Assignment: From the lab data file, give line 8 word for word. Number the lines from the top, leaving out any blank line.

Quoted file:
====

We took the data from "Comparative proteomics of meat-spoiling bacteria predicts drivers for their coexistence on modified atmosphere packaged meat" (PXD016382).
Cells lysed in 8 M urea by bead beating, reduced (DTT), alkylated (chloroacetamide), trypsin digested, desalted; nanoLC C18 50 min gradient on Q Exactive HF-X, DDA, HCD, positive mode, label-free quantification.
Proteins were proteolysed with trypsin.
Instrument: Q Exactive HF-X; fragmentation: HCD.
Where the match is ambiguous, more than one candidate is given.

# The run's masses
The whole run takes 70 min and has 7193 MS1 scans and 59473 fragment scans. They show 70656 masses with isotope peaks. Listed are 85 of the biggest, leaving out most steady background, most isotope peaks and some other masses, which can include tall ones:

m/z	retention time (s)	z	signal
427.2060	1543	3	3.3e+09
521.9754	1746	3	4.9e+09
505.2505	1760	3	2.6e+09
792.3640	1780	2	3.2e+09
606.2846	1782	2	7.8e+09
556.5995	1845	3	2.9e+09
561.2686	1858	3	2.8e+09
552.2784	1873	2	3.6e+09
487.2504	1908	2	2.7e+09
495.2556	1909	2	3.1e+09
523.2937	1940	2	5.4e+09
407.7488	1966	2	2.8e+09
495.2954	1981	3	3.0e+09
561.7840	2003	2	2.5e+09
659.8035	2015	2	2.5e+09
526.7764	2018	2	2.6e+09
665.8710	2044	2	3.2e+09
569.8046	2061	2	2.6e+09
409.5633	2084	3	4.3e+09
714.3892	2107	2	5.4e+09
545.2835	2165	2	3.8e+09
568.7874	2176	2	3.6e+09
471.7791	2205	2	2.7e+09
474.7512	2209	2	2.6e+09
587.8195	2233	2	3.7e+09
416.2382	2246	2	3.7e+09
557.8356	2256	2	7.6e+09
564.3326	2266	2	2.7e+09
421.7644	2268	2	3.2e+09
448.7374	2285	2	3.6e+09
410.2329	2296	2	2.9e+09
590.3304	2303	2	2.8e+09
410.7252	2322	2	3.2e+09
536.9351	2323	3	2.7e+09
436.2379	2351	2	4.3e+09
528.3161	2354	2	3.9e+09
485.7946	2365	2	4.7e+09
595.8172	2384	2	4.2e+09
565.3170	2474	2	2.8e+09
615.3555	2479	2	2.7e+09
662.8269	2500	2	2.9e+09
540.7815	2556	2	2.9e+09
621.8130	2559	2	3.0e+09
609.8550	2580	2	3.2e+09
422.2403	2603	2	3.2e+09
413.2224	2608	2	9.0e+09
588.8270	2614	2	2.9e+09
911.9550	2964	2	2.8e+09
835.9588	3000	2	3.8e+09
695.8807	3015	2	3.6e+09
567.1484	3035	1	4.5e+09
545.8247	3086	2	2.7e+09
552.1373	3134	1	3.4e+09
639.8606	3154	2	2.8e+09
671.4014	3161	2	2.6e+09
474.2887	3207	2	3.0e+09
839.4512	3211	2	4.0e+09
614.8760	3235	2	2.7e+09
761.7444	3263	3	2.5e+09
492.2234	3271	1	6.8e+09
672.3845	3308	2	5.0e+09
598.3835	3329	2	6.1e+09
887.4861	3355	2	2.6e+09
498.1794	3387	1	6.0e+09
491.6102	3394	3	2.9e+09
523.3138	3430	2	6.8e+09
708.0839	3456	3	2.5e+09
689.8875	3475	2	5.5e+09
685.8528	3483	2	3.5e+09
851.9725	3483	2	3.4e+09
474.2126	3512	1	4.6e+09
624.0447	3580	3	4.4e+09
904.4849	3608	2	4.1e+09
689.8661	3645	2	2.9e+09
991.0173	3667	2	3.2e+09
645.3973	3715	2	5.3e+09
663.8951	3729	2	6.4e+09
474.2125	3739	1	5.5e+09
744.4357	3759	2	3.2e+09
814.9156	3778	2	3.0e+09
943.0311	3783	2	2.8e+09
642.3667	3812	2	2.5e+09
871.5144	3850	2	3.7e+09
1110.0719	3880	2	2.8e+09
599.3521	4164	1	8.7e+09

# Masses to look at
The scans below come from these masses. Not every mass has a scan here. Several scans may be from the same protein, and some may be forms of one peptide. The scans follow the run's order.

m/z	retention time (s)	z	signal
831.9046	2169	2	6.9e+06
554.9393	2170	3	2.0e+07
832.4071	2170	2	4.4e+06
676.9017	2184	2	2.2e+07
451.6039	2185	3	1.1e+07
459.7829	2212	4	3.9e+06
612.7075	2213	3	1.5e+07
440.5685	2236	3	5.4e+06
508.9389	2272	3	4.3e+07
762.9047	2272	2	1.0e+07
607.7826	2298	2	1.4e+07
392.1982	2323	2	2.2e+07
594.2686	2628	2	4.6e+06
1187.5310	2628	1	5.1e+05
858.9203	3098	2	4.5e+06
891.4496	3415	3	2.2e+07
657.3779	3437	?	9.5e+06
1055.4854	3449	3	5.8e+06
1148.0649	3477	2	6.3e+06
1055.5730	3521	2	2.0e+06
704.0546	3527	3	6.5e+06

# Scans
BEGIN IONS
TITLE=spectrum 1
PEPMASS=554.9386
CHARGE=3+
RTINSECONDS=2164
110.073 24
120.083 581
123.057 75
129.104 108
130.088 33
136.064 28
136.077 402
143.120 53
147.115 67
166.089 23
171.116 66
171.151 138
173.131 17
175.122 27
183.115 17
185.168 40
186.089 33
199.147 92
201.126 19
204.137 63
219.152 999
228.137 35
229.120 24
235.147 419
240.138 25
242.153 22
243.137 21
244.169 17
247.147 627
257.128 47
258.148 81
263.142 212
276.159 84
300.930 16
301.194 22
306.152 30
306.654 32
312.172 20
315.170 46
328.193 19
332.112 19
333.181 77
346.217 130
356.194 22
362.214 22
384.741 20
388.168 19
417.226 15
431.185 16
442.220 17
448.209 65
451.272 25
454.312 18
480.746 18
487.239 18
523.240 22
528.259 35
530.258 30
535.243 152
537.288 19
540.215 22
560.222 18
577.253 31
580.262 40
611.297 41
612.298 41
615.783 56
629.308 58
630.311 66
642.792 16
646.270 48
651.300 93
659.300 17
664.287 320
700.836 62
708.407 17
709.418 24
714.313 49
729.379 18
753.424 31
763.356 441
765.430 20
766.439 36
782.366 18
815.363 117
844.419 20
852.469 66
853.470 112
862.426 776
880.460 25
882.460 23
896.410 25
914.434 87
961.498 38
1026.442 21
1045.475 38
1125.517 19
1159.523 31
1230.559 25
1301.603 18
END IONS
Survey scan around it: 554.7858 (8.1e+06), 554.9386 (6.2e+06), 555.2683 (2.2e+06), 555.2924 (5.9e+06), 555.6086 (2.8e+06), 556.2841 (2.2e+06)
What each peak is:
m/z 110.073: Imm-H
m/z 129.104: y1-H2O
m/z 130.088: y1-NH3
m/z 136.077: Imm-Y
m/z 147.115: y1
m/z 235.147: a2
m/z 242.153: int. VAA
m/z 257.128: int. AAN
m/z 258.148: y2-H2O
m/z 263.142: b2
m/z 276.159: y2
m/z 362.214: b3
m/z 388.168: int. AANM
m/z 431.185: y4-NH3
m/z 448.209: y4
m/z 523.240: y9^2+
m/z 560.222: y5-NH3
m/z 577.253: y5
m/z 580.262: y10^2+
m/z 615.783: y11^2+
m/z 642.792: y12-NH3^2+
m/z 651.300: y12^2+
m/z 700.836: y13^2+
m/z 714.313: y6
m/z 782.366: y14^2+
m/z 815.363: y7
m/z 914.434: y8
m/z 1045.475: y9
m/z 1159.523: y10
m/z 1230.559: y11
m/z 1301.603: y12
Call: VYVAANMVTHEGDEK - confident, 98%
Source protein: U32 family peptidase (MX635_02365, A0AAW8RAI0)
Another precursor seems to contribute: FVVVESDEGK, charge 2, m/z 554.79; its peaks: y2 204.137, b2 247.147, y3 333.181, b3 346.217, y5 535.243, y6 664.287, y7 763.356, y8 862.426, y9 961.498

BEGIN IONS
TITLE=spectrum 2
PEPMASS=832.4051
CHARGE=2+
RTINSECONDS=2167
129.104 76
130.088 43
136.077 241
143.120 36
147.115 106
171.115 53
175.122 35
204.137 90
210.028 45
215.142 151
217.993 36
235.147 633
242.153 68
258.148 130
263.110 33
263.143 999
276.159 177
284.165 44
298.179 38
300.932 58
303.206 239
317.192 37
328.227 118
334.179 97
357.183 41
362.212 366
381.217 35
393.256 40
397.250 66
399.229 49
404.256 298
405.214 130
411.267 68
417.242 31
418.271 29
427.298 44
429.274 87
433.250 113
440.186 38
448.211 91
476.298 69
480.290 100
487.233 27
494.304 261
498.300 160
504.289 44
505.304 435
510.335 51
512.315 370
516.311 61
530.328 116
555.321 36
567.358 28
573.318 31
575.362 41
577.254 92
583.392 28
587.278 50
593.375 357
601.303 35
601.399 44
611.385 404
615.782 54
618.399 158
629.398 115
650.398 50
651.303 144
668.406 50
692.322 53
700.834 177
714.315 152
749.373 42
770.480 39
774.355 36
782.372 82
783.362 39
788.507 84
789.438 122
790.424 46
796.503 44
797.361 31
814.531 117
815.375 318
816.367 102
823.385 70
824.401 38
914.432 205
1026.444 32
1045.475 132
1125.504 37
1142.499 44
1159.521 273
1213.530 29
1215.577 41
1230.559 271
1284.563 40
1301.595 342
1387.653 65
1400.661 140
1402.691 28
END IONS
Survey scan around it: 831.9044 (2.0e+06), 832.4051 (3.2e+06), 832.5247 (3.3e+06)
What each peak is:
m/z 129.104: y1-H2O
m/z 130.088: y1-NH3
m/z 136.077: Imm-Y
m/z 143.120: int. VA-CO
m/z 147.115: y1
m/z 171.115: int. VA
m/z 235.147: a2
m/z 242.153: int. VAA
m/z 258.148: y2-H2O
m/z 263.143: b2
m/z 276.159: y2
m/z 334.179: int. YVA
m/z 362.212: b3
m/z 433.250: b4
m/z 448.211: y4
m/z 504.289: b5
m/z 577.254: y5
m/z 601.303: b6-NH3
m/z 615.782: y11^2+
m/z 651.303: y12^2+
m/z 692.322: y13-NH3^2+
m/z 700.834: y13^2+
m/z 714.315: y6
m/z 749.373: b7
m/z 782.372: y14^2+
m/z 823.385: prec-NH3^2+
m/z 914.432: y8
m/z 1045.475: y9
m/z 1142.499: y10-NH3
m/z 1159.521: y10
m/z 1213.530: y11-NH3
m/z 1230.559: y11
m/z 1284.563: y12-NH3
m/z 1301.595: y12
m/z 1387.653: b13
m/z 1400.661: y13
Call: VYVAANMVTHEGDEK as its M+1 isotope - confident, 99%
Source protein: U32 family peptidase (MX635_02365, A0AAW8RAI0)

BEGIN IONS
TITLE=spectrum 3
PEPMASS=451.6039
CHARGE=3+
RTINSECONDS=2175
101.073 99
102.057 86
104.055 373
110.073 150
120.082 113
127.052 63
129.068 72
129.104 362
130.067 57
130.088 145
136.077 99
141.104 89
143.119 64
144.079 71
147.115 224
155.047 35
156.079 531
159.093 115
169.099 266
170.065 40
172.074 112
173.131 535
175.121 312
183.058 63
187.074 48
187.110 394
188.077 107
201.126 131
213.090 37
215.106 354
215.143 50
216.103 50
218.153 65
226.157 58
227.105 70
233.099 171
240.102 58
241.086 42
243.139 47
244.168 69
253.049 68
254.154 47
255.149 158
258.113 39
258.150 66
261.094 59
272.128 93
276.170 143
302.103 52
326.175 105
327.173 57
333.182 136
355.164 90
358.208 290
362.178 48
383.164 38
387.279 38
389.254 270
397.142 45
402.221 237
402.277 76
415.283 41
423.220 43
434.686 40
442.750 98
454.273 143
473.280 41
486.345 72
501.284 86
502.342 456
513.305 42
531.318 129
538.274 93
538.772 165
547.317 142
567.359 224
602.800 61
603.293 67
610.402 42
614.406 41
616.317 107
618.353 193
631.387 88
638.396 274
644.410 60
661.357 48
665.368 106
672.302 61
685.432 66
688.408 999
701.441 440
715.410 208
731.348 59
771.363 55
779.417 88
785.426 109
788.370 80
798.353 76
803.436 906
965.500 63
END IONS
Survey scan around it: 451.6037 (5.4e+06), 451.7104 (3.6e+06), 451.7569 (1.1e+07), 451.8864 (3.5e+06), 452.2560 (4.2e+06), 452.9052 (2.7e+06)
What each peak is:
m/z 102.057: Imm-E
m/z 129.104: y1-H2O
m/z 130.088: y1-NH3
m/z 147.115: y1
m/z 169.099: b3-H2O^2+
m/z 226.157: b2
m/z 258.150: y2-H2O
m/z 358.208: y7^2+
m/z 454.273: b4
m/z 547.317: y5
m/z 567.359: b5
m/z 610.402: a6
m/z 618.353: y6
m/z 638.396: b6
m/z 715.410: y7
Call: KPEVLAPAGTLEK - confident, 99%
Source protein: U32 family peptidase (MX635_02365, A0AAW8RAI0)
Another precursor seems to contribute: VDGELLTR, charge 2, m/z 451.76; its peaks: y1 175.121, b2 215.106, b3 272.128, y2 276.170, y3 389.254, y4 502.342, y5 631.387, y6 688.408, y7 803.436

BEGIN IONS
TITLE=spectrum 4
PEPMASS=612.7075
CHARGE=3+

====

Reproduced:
m/z	retention time (s)	z	signal